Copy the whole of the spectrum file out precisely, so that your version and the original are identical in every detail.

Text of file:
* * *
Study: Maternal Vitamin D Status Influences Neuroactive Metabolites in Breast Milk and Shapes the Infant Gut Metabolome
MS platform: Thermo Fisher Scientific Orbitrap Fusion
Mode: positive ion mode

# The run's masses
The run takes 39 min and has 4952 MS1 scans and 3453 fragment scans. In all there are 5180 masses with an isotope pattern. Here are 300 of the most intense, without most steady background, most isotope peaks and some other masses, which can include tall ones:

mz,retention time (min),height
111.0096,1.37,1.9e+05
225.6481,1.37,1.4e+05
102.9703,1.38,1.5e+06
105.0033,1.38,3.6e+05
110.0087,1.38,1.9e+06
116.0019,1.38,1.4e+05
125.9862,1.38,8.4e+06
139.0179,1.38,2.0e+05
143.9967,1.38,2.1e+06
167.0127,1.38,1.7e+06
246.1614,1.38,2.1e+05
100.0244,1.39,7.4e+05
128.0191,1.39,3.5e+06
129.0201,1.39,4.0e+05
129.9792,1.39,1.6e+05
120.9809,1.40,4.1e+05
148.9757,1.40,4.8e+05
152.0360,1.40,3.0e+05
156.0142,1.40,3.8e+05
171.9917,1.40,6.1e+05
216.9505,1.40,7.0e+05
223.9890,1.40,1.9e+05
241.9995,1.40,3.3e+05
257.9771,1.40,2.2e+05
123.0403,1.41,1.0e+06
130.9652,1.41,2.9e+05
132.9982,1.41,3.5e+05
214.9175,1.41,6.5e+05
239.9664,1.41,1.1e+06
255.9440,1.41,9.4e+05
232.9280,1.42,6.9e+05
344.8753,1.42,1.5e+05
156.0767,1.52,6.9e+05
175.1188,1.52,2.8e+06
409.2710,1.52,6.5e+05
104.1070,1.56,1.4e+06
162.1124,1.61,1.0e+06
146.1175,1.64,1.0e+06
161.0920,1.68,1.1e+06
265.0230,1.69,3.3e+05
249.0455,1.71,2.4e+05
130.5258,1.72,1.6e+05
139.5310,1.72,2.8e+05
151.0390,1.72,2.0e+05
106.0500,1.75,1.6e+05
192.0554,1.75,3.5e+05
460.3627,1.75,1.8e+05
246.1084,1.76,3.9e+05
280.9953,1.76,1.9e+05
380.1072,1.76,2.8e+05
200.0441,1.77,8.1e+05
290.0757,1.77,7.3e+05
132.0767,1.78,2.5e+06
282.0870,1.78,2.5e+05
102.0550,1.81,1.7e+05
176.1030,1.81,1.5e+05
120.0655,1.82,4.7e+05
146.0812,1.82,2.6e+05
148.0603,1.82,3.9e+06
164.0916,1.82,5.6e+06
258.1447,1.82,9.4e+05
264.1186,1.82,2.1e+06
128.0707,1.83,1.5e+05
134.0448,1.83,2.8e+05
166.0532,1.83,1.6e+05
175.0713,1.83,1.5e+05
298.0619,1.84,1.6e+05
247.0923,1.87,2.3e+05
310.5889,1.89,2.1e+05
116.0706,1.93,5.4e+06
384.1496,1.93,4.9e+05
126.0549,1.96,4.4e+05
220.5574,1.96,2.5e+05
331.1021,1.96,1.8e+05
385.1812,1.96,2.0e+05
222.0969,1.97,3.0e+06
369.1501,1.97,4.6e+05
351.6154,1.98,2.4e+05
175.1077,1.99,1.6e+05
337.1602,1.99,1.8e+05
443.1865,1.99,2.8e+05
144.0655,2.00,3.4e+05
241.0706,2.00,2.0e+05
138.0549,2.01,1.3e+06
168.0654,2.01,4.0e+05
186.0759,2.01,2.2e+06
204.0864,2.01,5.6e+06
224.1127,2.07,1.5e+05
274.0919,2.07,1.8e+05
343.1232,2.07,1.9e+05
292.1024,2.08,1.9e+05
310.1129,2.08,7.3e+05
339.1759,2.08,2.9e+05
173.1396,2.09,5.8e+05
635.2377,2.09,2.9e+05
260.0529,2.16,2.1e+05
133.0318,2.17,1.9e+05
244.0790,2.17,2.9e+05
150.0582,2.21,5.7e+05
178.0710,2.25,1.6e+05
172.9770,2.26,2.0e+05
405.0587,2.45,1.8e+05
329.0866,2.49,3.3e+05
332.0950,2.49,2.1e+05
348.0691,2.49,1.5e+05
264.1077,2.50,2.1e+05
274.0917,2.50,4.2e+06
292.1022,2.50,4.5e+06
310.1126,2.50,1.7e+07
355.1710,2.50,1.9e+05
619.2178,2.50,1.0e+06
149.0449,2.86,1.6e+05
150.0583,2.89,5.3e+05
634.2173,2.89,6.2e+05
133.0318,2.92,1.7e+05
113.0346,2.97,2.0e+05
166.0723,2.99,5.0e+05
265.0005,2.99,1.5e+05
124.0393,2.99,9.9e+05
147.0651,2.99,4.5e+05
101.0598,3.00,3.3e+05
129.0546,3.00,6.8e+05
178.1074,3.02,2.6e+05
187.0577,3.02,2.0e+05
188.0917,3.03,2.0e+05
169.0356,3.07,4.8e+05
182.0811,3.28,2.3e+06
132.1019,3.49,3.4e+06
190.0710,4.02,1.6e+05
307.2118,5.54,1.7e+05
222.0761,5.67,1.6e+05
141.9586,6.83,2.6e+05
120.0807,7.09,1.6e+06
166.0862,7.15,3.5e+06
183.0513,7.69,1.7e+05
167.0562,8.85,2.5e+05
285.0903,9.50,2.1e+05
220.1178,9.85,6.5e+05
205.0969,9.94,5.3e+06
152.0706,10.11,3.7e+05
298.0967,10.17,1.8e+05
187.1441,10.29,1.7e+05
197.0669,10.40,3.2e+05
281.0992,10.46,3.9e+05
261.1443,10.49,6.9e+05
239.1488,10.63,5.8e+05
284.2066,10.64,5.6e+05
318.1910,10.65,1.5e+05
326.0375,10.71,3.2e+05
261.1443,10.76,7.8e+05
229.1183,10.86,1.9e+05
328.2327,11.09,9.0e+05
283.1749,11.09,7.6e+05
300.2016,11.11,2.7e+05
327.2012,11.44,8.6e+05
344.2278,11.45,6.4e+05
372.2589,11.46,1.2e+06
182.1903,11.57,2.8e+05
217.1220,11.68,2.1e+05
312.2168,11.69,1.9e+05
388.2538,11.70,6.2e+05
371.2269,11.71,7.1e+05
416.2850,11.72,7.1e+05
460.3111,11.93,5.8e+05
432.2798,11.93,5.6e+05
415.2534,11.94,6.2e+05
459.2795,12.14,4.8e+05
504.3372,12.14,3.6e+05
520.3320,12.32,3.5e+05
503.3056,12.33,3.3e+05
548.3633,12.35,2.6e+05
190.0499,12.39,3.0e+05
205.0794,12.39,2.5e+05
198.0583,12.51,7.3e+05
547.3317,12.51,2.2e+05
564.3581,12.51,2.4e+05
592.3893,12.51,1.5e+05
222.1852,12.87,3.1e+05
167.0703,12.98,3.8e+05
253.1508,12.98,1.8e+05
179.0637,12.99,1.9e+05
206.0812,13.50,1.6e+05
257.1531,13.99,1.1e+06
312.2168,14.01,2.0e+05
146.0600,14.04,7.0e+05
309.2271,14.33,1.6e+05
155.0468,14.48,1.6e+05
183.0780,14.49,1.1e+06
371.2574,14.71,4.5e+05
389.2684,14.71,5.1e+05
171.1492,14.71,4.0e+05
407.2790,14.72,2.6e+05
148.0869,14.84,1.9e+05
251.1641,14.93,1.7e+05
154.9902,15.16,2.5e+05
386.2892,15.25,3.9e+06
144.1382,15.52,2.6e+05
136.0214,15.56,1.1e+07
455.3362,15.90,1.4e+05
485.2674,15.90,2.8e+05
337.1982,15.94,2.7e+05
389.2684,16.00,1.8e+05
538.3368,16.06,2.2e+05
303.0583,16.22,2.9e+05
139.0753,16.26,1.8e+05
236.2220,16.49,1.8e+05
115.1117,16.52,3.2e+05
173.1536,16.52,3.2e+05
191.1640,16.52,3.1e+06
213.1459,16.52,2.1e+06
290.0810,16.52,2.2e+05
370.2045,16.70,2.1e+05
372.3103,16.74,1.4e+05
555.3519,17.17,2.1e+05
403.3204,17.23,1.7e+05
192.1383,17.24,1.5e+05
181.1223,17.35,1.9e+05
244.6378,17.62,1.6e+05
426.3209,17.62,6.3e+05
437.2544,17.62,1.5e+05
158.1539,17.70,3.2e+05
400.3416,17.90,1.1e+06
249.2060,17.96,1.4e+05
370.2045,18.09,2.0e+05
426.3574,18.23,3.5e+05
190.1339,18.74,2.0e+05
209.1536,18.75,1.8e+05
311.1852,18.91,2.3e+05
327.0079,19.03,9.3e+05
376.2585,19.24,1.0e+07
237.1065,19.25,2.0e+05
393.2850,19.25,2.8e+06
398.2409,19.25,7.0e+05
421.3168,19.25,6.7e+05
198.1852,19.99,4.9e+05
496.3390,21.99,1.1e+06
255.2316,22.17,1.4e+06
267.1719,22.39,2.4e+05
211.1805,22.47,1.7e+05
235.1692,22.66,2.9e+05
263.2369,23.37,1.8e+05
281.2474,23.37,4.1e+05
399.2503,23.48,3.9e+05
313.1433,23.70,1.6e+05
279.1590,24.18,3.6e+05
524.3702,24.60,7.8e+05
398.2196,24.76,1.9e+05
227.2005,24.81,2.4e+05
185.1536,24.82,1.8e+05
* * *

Study: Maternal Vitamin D Status Influences Neuroactive Metabolites in Breast Milk and Shapes the Infant Gut Metabolome
MS platform: Thermo Fisher Scientific Orbitrap Fusion
Mode: positive ion mode

# The run's masses
The run takes 39 min and has 4952 MS1 scans and 3453 fragment scans. In all there are 5180 masses with an isotope pattern. Here are 300 of the most intense, without most steady background, most isotope peaks and some other masses, which can include tall ones:

mz,retention time (min),height
111.0096,1.37,1.9e+05
225.6481,1.37,1.4e+05
102.9703,1.38,1.5e+06
105.0033,1.38,3.6e+05
110.0087,1.38,1.9e+06
116.0019,1.38,1.4e+05
125.9862,1.38,8.4e+06
139.0179,1.38,2.0e+05
143.9967,1.38,2.1e+06
167.0127,1.38,1.7e+06
246.1614,1.38,2.1e+05
100.0244,1.39,7.4e+05
128.0191,1.39,3.5e+06
129.0201,1.39,4.0e+05
129.9792,1.39,1.6e+05
120.9809,1.40,4.1e+05
148.9757,1.40,4.8e+05
152.0360,1.40,3.0e+05
156.0142,1.40,3.8e+05
171.9917,1.40,6.1e+05
216.9505,1.40,7.0e+05
223.9890,1.40,1.9e+05
241.9995,1.40,3.3e+05
257.9771,1.40,2.2e+05
123.0403,1.41,1.0e+06
130.9652,1.41,2.9e+05
132.9982,1.41,3.5e+05
214.9175,1.41,6.5e+05
239.9664,1.41,1.1e+06
255.9440,1.41,9.4e+05
232.9280,1.42,6.9e+05
344.8753,1.42,1.5e+05
156.0767,1.52,6.9e+05
175.1188,1.52,2.8e+06
409.2710,1.52,6.5e+05
104.1070,1.56,1.4e+06
162.1124,1.61,1.0e+06
146.1175,1.64,1.0e+06
161.0920,1.68,1.1e+06
265.0230,1.69,3.3e+05
249.0455,1.71,2.4e+05
130.5258,1.72,1.6e+05
139.5310,1.72,2.8e+05
151.0390,1.72,2.0e+05
106.0500,1.75,1.6e+05
192.0554,1.75,3.5e+05
460.3627,1.75,1.8e+05
246.1084,1.76,3.9e+05
280.9953,1.76,1.9e+05
380.1072,1.76,2.8e+05
200.0441,1.77,8.1e+05
290.0757,1.77,7.3e+05
132.0767,1.78,2.5e+06
282.0870,1.78,2.5e+05
102.0550,1.81,1.7e+05
176.1030,1.81,1.5e+05
120.0655,1.82,4.7e+05
146.0812,1.82,2.6e+05
148.0603,1.82,3.9e+06
164.0916,1.82,5.6e+06
258.1447,1.82,9.4e+05
264.1186,1.82,2.1e+06
128.0707,1.83,1.5e+05
134.0448,1.83,2.8e+05
166.0532,1.83,1.6e+05
175.0713,1.83,1.5e+05
298.0619,1.84,1.6e+05
247.0923,1.87,2.3e+05
310.5889,1.89,2.1e+05
116.0706,1.93,5.4e+06
384.1496,1.93,4.9e+05
126.0549,1.96,4.4e+05
220.5574,1.96,2.5e+05
331.1021,1.96,1.8e+05
385.1812,1.96,2.0e+05
222.0969,1.97,3.0e+06
369.1501,1.97,4.6e+05
351.6154,1.98,2.4e+05
175.1077,1.99,1.6e+05
337.1602,1.99,1.8e+05
443.1865,1.99,2.8e+05
144.0655,2.00,3.4e+05
241.0706,2.00,2.0e+05
138.0549,2.01,1.3e+06
168.0654,2.01,4.0e+05
186.0759,2.01,2.2e+06
204.0864,2.01,5.6e+06
224.1127,2.07,1.5e+05
274.0919,2.07,1.8e+05
343.1232,2.07,1.9e+05
292.1024,2.08,1.9e+05
310.1129,2.08,7.3e+05
339.1759,2.08,2.9e+05
173.1396,2.09,5.8e+05
635.2377,2.09,2.9e+05
260.0529,2.16,2.1e+05
133.0318,2.17,1.9e+05
244.0790,2.17,2.9e+05
150.0582,2.21,5.7e+05
178.0710,2.25,1.6e+05
172.9770,2.26,2.0e+05
405.0587,2.45,1.8e+05
329.0866,2.49,3.3e+05
332.0950,2.49,2.1e+05
348.0691,2.49,1.5e+05
264.1077,2.50,2.1e+05
274.0917,2.50,4.2e+06
292.1022,2.50,4.5e+06
310.1126,2.50,1.7e+07
355.1710,2.50,1.9e+05
619.2178,2.50,1.0e+06
149.0449,2.86,1.6e+05
150.0583,2.89,5.3e+05
634.2173,2.89,6.2e+05
133.0318,2.92,1.7e+05
113.0346,2.97,2.0e+05
166.0723,2.99,5.0e+05
265.0005,2.99,1.5e+05
124.0393,2.99,9.9e+05
147.0651,2.99,4.5e+05
101.0598,3.00,3.3e+05
129.0546,3.00,6.8e+05
178.1074,3.02,2.6e+05
187.0577,3.02,2.0e+05
188.0917,3.03,2.0e+05
169.0356,3.07,4.8e+05
182.0811,3.28,2.3e+06
132.1019,3.49,3.4e+06
190.0710,4.02,1.6e+05
307.2118,5.54,1.7e+05
222.0761,5.67,1.6e+05
141.9586,6.83,2.6e+05
120.0807,7.09,1.6e+06
166.0862,7.15,3.5e+06
183.0513,7.69,1.7e+05
167.0562,8.85,2.5e+05
285.0903,9.50,2.1e+05
220.1178,9.85,6.5e+05
205.0969,9.94,5.3e+06
152.0706,10.11,3.7e+05
298.0967,10.17,1.8e+05
187.1441,10.29,1.7e+05
197.0669,10.40,3.2e+05
281.0992,10.46,3.9e+05
261.1443,10.49,6.9e+05
239.1488,10.63,5.8e+05
284.2066,10.64,5.6e+05
318.1910,10.65,1.5e+05
326.0375,10.71,3.2e+05
261.1443,10.76,7.8e+05
229.1183,10.86,1.9e+05
328.2327,11.09,9.0e+05
283.1749,11.09,7.6e+05
300.2016,11.11,2.7e+05
327.2012,11.44,8.6e+05
344.2278,11.45,6.4e+05
372.2589,11.46,1.2e+06
182.1903,11.57,2.8e+05
217.1220,11.68,2.1e+05
312.2168,11.69,1.9e+05
388.2538,11.70,6.2e+05
371.2269,11.71,7.1e+05
416.2850,11.72,7.1e+05
460.3111,11.93,5.8e+05
432.2798,11.93,5.6e+05
415.2534,11.94,6.2e+05
459.2795,12.14,4.8e+05
504.3372,12.14,3.6e+05
520.3320,12.32,3.5e+05
503.3056,12.33,3.3e+05
548.3633,12.35,2.6e+05
190.0499,12.39,3.0e+05
205.0794,12.39,2.5e+05
198.0583,12.51,7.3e+05
547.3317,12.51,2.2e+05
564.3581,12.51,2.4e+05
592.3893,12.51,1.5e+05
222.1852,12.87,3.1e+05
167.0703,12.98,3.8e+05
253.1508,12.98,1.8e+05
179.0637,12.99,1.9e+05
206.0812,13.50,1.6e+05
257.1531,13.99,1.1e+06
312.2168,14.01,2.0e+05
146.0600,14.04,7.0e+05
309.2271,14.33,1.6e+05
155.0468,14.48,1.6e+05
183.0780,14.49,1.1e+06
371.2574,14.71,4.5e+05
389.2684,14.71,5.1e+05
171.1492,14.71,4.0e+05
407.2790,14.72,2.6e+05
148.0869,14.84,1.9e+05
251.1641,14.93,1.7e+05
154.9902,15.16,2.5e+05
386.2892,15.25,3.9e+06
144.1382,15.52,2.6e+05
136.0214,15.56,1.1e+07
455.3362,15.90,1.4e+05
485.2674,15.90,2.8e+05
337.1982,15.94,2.7e+05
389.2684,16.00,1.8e+05
538.3368,16.06,2.2e+05
303.0583,16.22,2.9e+05
139.0753,16.26,1.8e+05
236.2220,16.49,1.8e+05
115.1117,16.52,3.2e+05
173.1536,16.52,3.2e+05
191.1640,16.52,3.1e+06
213.1459,16.52,2.1e+06
290.0810,16.52,2.2e+05
370.2045,16.70,2.1e+05
372.3103,16.74,1.4e+05
555.3519,17.17,2.1e+05
403.3204,17.23,1.7e+05
192.1383,17.24,1.5e+05
181.1223,17.35,1.9e+05
244.6378,17.62,1.6e+05
426.3209,17.62,6.3e+05
437.2544,17.62,1.5e+05
158.1539,17.70,3.2e+05
400.3416,17.90,1.1e+06
249.2060,17.96,1.4e+05
370.2045,18.09,2.0e+05
426.3574,18.23,3.5e+05
190.1339,18.74,2.0e+05
209.1536,18.75,1.8e+05
311.1852,18.91,2.3e+05
327.0079,19.03,9.3e+05
376.2585,19.24,1.0e+07
237.1065,19.25,2.0e+05
393.2850,19.25,2.8e+06
398.2409,19.25,7.0e+05
421.3168,19.25,6.7e+05
198.1852,19.99,4.9e+05
496.3390,21.99,1.1e+06
255.2316,22.17,1.4e+06
267.1719,22.39,2.4e+05
211.1805,22.47,1.7e+05
235.1692,22.66,2.9e+05
263.2369,23.37,1.8e+05
281.2474,23.37,4.1e+05
399.2503,23.48,3.9e+05
313.1433,23.70,1.6e+05
279.1590,24.18,3.6e+05
524.3702,24.60,7.8e+05
398.2196,24.76,1.9e+05
227.2005,24.81,2.4e+05
185.1536,24.82,1.8e+05